Lesson Five: Sacred Space: No Trespassing!
Defining Marriage’s Boundaries
In Judaism, a marriage is considered consummated before any conjugal act, when the bride and groom are secluded together for a few minutes following the marriage ceremony. The intimate space provided by this seclusion defines the marriage and should remain sacred and exclusive only to each other throughout the marriage.
How does one defend a marriage from the threats of boredom, lust, pornography, and extramarital affairs? This lesson introduces a mystical approach and practical ways to form and fortify an exclusive and powerful relationship. It provides a method and means for a couple to establish firm boundaries they commit not to cross, out of love and devotion to each other.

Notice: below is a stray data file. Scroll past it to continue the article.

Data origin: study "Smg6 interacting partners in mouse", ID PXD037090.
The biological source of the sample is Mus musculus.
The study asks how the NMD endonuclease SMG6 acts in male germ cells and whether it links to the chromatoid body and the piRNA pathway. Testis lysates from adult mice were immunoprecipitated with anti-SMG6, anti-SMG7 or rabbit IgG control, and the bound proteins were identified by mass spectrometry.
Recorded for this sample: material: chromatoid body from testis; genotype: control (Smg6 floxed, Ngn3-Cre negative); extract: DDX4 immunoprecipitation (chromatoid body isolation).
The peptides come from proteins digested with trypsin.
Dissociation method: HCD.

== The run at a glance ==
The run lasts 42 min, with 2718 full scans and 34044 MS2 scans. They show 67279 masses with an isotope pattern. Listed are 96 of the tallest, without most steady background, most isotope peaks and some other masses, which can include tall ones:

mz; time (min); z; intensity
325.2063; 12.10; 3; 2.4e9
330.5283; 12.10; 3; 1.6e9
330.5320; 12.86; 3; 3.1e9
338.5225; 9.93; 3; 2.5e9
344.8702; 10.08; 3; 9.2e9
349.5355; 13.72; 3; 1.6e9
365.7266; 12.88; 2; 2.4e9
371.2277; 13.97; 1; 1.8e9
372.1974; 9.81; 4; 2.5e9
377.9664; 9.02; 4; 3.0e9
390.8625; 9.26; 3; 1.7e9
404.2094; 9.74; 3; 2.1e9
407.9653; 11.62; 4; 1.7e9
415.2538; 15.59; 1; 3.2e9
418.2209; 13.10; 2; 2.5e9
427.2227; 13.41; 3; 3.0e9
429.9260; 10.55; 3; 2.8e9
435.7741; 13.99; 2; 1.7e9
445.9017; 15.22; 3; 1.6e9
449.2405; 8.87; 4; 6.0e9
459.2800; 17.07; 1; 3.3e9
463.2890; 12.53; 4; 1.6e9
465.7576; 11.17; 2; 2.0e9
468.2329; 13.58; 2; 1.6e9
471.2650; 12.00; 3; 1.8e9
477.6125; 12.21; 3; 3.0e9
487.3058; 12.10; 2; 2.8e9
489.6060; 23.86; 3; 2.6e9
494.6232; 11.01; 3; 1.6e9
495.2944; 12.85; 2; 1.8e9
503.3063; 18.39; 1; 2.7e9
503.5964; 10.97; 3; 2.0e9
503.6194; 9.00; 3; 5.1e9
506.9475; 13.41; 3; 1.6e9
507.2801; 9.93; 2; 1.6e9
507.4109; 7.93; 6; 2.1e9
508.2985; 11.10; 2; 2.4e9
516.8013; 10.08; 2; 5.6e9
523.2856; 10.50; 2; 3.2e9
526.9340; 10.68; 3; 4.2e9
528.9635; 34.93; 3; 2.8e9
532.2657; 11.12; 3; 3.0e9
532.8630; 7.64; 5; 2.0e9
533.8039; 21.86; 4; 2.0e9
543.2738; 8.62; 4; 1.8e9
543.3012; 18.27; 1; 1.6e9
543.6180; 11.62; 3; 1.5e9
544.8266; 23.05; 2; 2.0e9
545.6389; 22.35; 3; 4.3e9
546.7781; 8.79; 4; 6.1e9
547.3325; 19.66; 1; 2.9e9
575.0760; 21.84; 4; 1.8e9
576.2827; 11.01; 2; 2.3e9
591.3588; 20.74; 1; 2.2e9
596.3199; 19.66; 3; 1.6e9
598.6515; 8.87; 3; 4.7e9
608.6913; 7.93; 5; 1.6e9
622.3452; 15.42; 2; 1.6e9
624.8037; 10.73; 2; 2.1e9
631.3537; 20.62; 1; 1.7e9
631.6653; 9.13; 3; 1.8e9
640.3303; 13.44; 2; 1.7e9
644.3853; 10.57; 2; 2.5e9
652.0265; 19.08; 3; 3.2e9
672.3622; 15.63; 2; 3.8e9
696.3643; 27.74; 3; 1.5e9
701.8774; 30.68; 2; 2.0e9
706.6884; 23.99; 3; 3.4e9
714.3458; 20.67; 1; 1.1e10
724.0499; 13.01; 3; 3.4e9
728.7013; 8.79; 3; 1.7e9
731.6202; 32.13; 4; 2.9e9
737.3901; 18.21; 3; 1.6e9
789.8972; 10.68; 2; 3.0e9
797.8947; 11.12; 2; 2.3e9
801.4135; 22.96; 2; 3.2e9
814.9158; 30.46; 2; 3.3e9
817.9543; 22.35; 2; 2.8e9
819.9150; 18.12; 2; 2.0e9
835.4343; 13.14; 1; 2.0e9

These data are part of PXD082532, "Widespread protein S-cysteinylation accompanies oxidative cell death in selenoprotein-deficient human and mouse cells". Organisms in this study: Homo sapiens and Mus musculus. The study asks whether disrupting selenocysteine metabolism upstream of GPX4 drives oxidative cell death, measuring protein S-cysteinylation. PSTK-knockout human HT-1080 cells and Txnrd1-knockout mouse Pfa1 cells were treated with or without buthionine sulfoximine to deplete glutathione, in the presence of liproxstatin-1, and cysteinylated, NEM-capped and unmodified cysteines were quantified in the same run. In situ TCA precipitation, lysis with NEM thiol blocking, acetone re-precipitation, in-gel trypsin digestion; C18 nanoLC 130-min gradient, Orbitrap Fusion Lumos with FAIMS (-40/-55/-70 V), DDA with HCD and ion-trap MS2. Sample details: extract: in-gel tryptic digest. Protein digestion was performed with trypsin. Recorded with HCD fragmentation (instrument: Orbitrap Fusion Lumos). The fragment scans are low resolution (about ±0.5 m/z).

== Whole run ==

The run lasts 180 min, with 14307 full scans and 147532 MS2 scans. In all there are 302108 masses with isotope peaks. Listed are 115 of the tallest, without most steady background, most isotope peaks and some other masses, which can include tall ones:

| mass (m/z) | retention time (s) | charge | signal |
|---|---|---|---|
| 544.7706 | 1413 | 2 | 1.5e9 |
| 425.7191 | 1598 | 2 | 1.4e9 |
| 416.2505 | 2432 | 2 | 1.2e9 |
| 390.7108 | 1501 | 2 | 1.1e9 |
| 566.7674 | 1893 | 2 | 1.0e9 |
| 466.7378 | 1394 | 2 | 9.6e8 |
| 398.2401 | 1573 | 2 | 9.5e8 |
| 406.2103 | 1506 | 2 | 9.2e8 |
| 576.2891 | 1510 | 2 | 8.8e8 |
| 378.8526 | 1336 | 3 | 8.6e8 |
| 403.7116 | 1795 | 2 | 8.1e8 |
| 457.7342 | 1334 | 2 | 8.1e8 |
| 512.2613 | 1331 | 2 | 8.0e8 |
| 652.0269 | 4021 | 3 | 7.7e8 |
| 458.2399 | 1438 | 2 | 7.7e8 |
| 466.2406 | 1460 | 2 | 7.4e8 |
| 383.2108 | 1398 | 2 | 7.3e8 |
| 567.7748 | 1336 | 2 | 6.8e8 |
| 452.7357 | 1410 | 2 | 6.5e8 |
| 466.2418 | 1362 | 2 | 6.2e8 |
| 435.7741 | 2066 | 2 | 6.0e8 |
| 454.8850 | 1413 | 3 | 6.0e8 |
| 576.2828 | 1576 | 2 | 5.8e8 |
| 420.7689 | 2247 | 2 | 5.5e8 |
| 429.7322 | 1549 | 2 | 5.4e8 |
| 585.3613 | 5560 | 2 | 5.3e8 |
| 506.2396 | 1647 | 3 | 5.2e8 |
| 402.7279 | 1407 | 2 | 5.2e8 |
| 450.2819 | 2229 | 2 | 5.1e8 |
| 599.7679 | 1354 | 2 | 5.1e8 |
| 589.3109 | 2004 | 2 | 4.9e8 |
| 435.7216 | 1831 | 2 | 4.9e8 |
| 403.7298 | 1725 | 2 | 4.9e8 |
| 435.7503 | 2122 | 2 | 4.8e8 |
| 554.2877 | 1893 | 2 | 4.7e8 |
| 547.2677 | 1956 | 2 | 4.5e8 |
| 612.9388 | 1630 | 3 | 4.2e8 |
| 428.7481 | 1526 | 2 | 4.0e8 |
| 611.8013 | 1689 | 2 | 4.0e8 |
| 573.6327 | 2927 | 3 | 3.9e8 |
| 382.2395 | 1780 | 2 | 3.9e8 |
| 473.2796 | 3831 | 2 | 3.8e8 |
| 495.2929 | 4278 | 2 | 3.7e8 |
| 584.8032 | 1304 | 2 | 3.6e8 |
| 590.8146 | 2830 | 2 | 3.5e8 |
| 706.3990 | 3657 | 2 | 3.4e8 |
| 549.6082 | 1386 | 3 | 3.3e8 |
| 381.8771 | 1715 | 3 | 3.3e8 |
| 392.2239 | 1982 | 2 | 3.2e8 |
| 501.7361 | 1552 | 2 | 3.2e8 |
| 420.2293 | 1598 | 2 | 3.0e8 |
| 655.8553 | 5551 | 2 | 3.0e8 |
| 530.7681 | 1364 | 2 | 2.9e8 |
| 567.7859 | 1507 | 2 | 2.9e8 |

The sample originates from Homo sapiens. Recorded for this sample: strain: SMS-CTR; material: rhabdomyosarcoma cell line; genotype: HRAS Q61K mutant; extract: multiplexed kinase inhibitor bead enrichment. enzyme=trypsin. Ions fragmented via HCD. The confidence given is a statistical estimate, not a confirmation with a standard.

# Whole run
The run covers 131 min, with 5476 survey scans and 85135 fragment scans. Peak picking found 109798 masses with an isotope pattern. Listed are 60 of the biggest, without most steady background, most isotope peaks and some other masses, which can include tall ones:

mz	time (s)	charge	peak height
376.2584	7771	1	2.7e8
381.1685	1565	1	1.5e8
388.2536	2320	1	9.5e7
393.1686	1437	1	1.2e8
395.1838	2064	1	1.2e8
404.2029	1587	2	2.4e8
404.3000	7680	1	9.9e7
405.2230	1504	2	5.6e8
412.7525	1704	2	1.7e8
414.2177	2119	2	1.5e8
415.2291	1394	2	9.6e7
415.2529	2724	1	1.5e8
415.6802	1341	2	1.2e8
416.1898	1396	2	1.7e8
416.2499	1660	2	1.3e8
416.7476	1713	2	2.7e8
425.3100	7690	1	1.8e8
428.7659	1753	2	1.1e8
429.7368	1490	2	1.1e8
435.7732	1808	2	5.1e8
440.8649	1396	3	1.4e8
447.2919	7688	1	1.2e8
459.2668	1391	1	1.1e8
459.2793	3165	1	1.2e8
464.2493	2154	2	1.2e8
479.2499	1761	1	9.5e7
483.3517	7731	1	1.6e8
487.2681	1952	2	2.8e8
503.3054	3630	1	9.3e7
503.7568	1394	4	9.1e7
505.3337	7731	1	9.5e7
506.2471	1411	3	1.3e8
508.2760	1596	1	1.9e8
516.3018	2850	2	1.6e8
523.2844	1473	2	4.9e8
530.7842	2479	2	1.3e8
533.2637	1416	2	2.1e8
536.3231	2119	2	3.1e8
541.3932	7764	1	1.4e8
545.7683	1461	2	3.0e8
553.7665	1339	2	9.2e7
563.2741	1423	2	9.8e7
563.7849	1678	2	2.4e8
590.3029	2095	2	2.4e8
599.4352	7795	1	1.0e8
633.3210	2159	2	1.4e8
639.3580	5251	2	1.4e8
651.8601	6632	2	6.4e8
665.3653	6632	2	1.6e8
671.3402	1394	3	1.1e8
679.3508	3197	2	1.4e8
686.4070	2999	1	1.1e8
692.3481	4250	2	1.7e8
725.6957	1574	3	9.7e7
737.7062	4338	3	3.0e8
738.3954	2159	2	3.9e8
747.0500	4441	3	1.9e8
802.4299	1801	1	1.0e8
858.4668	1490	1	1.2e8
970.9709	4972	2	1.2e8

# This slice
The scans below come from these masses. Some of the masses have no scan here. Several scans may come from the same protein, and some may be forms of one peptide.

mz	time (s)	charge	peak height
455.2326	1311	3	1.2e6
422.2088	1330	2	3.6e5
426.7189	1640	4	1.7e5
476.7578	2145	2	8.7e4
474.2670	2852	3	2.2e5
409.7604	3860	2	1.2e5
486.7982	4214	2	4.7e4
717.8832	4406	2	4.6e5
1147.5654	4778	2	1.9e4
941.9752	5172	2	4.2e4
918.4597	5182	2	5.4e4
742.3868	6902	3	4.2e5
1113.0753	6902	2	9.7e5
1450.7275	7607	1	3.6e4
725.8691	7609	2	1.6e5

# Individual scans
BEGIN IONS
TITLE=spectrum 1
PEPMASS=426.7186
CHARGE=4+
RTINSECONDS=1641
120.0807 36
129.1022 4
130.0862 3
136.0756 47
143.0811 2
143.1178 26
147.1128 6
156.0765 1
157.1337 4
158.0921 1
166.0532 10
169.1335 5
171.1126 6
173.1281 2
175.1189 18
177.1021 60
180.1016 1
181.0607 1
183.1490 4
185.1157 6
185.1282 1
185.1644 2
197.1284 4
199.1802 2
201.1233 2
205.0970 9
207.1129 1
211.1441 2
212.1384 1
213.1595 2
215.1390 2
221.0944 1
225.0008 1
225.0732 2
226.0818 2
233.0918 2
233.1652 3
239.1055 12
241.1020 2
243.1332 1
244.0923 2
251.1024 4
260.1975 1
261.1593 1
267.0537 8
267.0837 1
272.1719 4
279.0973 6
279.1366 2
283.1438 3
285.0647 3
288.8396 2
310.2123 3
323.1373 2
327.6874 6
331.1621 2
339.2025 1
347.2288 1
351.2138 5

Lesson Six: Make Up or Break Up
Negotiating the Challenge of Our Generation
Surprisingly, the option of divorce can help stabilize a shaky marriage. This lesson explores Jewish insights on divorce, that provide powerful instruction on how to stay married when the going gets tough.
A discussion of what constitutes grounds for divorce, according to the Jewish legal code, will demonstrate how far one might need to go to make a marriage work. What degree of tolerance can be realistically expected of any individual? And when is divorce the best option?
Chabad Jewish Center of Sudbury • 22 Union Avenue Suite 9 • Sudbury, MA 01776-2258 • 978-443-0110